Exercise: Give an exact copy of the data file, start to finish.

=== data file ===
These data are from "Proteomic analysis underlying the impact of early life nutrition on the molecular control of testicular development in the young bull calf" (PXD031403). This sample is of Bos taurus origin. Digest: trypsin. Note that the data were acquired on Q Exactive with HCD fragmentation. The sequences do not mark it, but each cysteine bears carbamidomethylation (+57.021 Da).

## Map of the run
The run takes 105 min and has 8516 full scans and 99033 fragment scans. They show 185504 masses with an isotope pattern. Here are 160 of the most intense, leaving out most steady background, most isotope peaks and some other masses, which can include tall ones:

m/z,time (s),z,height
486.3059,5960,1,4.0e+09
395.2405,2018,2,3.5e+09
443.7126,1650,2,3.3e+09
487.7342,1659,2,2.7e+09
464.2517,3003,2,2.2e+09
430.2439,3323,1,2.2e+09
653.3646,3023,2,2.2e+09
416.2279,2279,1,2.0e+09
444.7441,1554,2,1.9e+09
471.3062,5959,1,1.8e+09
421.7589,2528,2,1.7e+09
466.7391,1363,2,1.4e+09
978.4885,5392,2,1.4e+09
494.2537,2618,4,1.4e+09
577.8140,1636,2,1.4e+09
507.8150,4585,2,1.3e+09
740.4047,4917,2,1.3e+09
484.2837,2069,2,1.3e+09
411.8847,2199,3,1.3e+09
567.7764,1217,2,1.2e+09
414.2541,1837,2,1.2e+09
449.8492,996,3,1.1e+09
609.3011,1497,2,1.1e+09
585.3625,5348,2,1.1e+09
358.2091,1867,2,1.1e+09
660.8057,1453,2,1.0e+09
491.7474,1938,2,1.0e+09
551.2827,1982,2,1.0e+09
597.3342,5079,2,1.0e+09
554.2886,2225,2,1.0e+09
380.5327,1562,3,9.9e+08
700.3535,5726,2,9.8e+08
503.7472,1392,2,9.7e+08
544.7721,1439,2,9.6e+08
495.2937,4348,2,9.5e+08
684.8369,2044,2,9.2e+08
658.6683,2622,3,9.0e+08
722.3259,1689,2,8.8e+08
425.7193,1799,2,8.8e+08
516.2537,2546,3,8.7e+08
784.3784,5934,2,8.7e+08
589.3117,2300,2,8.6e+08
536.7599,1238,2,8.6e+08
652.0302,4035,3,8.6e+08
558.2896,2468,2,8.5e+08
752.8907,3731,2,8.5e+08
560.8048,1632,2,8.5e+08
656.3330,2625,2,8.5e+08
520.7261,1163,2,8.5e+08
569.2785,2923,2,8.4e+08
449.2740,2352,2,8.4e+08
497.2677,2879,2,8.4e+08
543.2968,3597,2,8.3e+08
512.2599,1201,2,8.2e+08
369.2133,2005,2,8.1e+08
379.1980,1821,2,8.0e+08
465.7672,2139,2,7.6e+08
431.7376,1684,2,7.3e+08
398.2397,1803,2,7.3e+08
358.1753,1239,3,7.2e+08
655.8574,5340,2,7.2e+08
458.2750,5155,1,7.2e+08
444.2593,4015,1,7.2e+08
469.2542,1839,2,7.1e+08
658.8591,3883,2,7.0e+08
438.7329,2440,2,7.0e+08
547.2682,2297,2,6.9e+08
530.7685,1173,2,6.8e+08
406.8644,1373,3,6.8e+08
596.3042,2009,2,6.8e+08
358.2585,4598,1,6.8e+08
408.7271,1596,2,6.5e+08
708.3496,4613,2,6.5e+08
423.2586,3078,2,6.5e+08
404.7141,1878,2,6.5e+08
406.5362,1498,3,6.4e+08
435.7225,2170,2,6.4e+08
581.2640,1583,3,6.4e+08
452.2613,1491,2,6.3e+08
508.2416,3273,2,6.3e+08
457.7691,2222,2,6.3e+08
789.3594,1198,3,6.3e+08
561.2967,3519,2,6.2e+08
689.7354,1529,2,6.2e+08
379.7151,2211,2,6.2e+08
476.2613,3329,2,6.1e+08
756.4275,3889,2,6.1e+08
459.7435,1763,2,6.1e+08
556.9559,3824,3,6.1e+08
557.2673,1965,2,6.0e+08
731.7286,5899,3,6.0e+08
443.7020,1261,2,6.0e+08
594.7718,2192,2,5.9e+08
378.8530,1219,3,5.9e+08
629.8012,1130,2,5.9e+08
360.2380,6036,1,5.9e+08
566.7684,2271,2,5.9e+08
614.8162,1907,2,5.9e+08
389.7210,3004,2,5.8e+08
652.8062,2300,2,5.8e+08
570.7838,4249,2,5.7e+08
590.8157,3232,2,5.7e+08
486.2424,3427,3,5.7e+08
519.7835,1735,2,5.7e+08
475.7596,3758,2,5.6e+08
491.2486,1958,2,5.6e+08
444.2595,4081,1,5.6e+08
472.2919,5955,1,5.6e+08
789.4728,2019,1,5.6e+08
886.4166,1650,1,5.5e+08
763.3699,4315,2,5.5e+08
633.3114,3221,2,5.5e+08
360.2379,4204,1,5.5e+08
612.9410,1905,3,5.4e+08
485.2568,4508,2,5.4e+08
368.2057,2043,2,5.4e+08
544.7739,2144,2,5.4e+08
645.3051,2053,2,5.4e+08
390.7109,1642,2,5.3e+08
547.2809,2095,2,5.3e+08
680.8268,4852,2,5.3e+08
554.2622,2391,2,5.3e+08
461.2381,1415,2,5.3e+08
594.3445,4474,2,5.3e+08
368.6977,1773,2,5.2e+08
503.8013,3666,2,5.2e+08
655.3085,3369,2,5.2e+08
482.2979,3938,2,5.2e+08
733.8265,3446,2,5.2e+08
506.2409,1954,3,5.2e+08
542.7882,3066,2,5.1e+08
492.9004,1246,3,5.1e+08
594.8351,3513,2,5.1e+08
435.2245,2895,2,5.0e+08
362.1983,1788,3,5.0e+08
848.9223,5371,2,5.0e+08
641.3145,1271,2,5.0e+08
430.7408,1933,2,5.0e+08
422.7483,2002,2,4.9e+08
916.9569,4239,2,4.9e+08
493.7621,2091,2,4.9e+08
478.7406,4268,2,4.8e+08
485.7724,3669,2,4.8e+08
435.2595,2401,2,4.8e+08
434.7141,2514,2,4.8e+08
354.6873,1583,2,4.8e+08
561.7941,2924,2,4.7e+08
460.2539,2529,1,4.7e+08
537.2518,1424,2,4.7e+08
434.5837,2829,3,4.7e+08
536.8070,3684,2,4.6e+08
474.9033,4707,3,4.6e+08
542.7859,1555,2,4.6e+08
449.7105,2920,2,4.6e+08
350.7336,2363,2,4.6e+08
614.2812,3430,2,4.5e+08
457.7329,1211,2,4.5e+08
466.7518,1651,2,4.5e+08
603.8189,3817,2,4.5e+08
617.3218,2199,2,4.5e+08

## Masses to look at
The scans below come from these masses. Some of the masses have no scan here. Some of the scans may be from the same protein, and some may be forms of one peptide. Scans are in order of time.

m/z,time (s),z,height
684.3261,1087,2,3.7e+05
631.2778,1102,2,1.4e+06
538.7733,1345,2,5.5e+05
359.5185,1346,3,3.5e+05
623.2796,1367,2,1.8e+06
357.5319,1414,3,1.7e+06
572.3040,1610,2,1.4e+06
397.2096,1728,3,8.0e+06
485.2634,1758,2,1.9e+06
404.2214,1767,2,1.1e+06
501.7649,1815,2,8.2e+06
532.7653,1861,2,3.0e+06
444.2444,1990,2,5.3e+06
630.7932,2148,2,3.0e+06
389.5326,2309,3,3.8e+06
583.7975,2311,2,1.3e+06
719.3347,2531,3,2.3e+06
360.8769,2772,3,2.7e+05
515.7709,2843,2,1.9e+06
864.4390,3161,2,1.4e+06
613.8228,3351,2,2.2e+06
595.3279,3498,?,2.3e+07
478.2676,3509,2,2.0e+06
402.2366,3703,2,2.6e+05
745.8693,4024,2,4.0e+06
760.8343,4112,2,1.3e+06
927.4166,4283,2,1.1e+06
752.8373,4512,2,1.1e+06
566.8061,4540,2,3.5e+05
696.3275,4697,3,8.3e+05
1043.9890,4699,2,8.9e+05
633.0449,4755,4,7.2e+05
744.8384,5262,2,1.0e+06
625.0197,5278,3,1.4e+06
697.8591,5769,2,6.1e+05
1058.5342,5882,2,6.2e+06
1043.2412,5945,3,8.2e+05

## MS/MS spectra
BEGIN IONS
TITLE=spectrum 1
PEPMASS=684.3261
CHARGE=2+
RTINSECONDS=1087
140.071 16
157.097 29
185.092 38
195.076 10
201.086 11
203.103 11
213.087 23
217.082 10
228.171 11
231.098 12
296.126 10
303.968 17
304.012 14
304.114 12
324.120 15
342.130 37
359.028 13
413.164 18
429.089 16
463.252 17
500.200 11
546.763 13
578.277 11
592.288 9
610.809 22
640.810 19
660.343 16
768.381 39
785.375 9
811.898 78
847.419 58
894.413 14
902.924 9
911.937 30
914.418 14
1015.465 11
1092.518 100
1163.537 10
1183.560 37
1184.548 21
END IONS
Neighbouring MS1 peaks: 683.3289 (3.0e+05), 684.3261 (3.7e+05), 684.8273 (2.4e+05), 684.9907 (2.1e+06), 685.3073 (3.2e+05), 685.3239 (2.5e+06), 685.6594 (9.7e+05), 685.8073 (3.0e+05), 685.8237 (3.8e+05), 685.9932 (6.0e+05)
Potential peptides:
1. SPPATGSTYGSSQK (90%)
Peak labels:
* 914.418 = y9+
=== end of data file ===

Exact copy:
These data are from "Proteomic analysis underlying the impact of early life nutrition on the molecular control of testicular development in the young bull calf" (PXD031403). This sample is of Bos taurus origin. Digest: trypsin. Note that the data were acquired on Q Exactive with HCD fragmentation. The sequences do not mark it, but each cysteine bears carbamidomethylation (+57.021 Da).

## Map of the run
The run takes 105 min and has 8516 full scans and 99033 fragment scans. They show 185504 masses with an isotope pattern. Here are 160 of the most intense, leaving out most steady background, most isotope peaks and some other masses, which can include tall ones:

m/z,time (s),z,height
486.3059,5960,1,4.0e+09
395.2405,2018,2,3.5e+09
443.7126,1650,2,3.3e+09
487.7342,1659,2,2.7e+09
464.2517,3003,2,2.2e+09
430.2439,3323,1,2.2e+09
653.3646,3023,2,2.2e+09
416.2279,2279,1,2.0e+09
444.7441,1554,2,1.9e+09
471.3062,5959,1,1.8e+09
421.7589,2528,2,1.7e+09
466.7391,1363,2,1.4e+09
978.4885,5392,2,1.4e+09
494.2537,2618,4,1.4e+09
577.8140,1636,2,1.4e+09
507.8150,4585,2,1.3e+09
740.4047,4917,2,1.3e+09
484.2837,2069,2,1.3e+09
411.8847,2199,3,1.3e+09
567.7764,1217,2,1.2e+09
414.2541,1837,2,1.2e+09
449.8492,996,3,1.1e+09
609.3011,1497,2,1.1e+09
585.3625,5348,2,1.1e+09
358.2091,1867,2,1.1e+09
660.8057,1453,2,1.0e+09
491.7474,1938,2,1.0e+09
551.2827,1982,2,1.0e+09
597.3342,5079,2,1.0e+09
554.2886,2225,2,1.0e+09
380.5327,1562,3,9.9e+08
700.3535,5726,2,9.8e+08
503.7472,1392,2,9.7e+08
544.7721,1439,2,9.6e+08
495.2937,4348,2,9.5e+08
684.8369,2044,2,9.2e+08
658.6683,2622,3,9.0e+08
722.3259,1689,2,8.8e+08
425.7193,1799,2,8.8e+08
516.2537,2546,3,8.7e+08
784.3784,5934,2,8.7e+08
589.3117,2300,2,8.6e+08
536.7599,1238,2,8.6e+08
652.0302,4035,3,8.6e+08
558.2896,2468,2,8.5e+08
752.8907,3731,2,8.5e+08
560.8048,1632,2,8.5e+08
656.3330,2625,2,8.5e+08
520.7261,1163,2,8.5e+08
569.2785,2923,2,8.4e+08
449.2740,2352,2,8.4e+08
497.2677,2879,2,8.4e+08
543.2968,3597,2,8.3e+08
512.2599,1201,2,8.2e+08
369.2133,2005,2,8.1e+08
379.1980,1821,2,8.0e+08
465.7672,2139,2,7.6e+08
431.7376,1684,2,7.3e+08
398.2397,1803,2,7.3e+08
358.1753,1239,3,7.2e+08
655.8574,5340,2,7.2e+08
458.2750,5155,1,7.2e+08
444.2593,4015,1,7.2e+08
469.2542,1839,2,7.1e+08
658.8591,3883,2,7.0e+08
438.7329,2440,2,7.0e+08
547.2682,2297,2,6.9e+08
530.7685,1173,2,6.8e+08
406.8644,1373,3,6.8e+08
596.3042,2009,2,6.8e+08
358.2585,4598,1,6.8e+08
408.7271,1596,2,6.5e+08
708.3496,4613,2,6.5e+08
423.2586,3078,2,6.5e+08
404.7141,1878,2,6.5e+08
406.5362,1498,3,6.4e+08
435.7225,2170,2,6.4e+08
581.2640,1583,3,6.4e+08
452.2613,1491,2,6.3e+08
508.2416,3273,2,6.3e+08
457.7691,2222,2,6.3e+08
789.3594,1198,3,6.3e+08
561.2967,3519,2,6.2e+08
689.7354,1529,2,6.2e+08
379.7151,2211,2,6.2e+08
476.2613,3329,2,6.1e+08
756.4275,3889,2,6.1e+08
459.7435,1763,2,6.1e+08
556.9559,3824,3,6.1e+08
557.2673,1965,2,6.0e+08
731.7286,5899,3,6.0e+08
443.7020,1261,2,6.0e+08
594.7718,2192,2,5.9e+08
378.8530,1219,3,5.9e+08
629.8012,1130,2,5.9e+08
360.2380,6036,1,5.9e+08
566.7684,2271,2,5.9e+08
614.8162,1907,2,5.9e+08
389.7210,3004,2,5.8e+08
652.8062,2300,2,5.8e+08
570.7838,4249,2,5.7e+08
590.8157,3232,2,5.7e+08
486.2424,3427,3,5.7e+08
519.7835,1735,2,5.7e+08
475.7596,3758,2,5.6e+08
491.2486,1958,2,5.6e+08
444.2595,4081,1,5.6e+08
472.2919,5955,1,5.6e+08
789.4728,2019,1,5.6e+08
886.4166,1650,1,5.5e+08
763.3699,4315,2,5.5e+08
633.3114,3221,2,5.5e+08
360.2379,4204,1,5.5e+08
612.9410,1905,3,5.4e+08
485.2568,4508,2,5.4e+08
368.2057,2043,2,5.4e+08
544.7739,2144,2,5.4e+08
645.3051,2053,2,5.4e+08
390.7109,1642,2,5.3e+08
547.2809,2095,2,5.3e+08
680.8268,4852,2,5.3e+08
554.2622,2391,2,5.3e+08
461.2381,1415,2,5.3e+08
594.3445,4474,2,5.3e+08
368.6977,1773,2,5.2e+08
503.8013,3666,2,5.2e+08
655.3085,3369,2,5.2e+08
482.2979,3938,2,5.2e+08
733.8265,3446,2,5.2e+08
506.2409,1954,3,5.2e+08
542.7882,3066,2,5.1e+08
492.9004,1246,3,5.1e+08
594.8351,3513,2,5.1e+08
435.2245,2895,2,5.0e+08
362.1983,1788,3,5.0e+08
848.9223,5371,2,5.0e+08
641.3145,1271,2,5.0e+08
430.7408,1933,2,5.0e+08
422.7483,2002,2,4.9e+08
916.9569,4239,2,4.9e+08
493.7621,2091,2,4.9e+08
478.7406,4268,2,4.8e+08
485.7724,3669,2,4.8e+08
435.2595,2401,2,4.8e+08
434.7141,2514,2,4.8e+08
354.6873,1583,2,4.8e+08
561.7941,2924,2,4.7e+08
460.2539,2529,1,4.7e+08
537.2518,1424,2,4.7e+08
434.5837,2829,3,4.7e+08
536.8070,3684,2,4.6e+08
474.9033,4707,3,4.6e+08
542.7859,1555,2,4.6e+08
449.7105,2920,2,4.6e+08
350.7336,2363,2,4.6e+08
614.2812,3430,2,4.5e+08
457.7329,1211,2,4.5e+08
466.7518,1651,2,4.5e+08
603.8189,3817,2,4.5e+08
617.3218,2199,2,4.5e+08

## Masses to look at
The scans below come from these masses. Some of the masses have no scan here. Some of the scans may be from the same protein, and some may be forms of one peptide. Scans are in order of time.

m/z,time (s),z,height
684.3261,1087,2,3.7e+05
631.2778,1102,2,1.4e+06
538.7733,1345,2,5.5e+05
359.5185,1346,3,3.5e+05
623.2796,1367,2,1.8e+06
357.5319,1414,3,1.7e+06
572.3040,1610,2,1.4e+06
397.2096,1728,3,8.0e+06
485.2634,1758,2,1.9e+06
404.2214,1767,2,1.1e+06
501.7649,1815,2,8.2e+06
532.7653,1861,2,3.0e+06
444.2444,1990,2,5.3e+06
630.7932,2148,2,3.0e+06
389.5326,2309,3,3.8e+06
583.7975,2311,2,1.3e+06
719.3347,2531,3,2.3e+06
360.8769,2772,3,2.7e+05
515.7709,2843,2,1.9e+06
864.4390,3161,2,1.4e+06
613.8228,3351,2,2.2e+06
595.3279,3498,?,2.3e+07
478.2676,3509,2,2.0e+06
402.2366,3703,2,2.6e+05
745.8693,4024,2,4.0e+06
760.8343,4112,2,1.3e+06
927.4166,4283,2,1.1e+06
752.8373,4512,2,1.1e+06
566.8061,4540,2,3.5e+05
696.3275,4697,3,8.3e+05
1043.9890,4699,2,8.9e+05
633.0449,4755,4,7.2e+05
744.8384,5262,2,1.0e+06
625.0197,5278,3,1.4e+06
697.8591,5769,2,6.1e+05
1058.5342,5882,2,6.2e+06
1043.2412,5945,3,8.2e+05

## MS/MS spectra
BEGIN IONS
TITLE=spectrum 1
PEPMASS=684.3261
CHARGE=2+
RTINSECONDS=1087
140.071 16
157.097 29
185.092 38
195.076 10
201.086 11
203.103 11
213.087 23
217.082 10
228.171 11
231.098 12
296.126 10
303.968 17
304.012 14
304.114 12
324.120 15
342.130 37
359.028 13
413.164 18
429.089 16
463.252 17
500.200 11
546.763 13
578.277 11
592.288 9
610.809 22
640.810 19
660.343 16
768.381 39
785.375 9
811.898 78
847.419 58
894.413 14
902.924 9
911.937 30
914.418 14
1015.465 11
1092.518 100
1163.537 10
1183.560 37
1184.548 21
END IONS
Neighbouring MS1 peaks: 683.3289 (3.0e+05), 684.3261 (3.7e+05), 684.8273 (2.4e+05), 684.9907 (2.1e+06), 685.3073 (3.2e+05), 685.3239 (2.5e+06), 685.6594 (9.7e+05), 685.8073 (3.0e+05), 685.8237 (3.8e+05), 685.9932 (6.0e+05)
Potential peptides:
1. SPPATGSTYGSSQK (90%)
Peak labels:
* 914.418 = y9+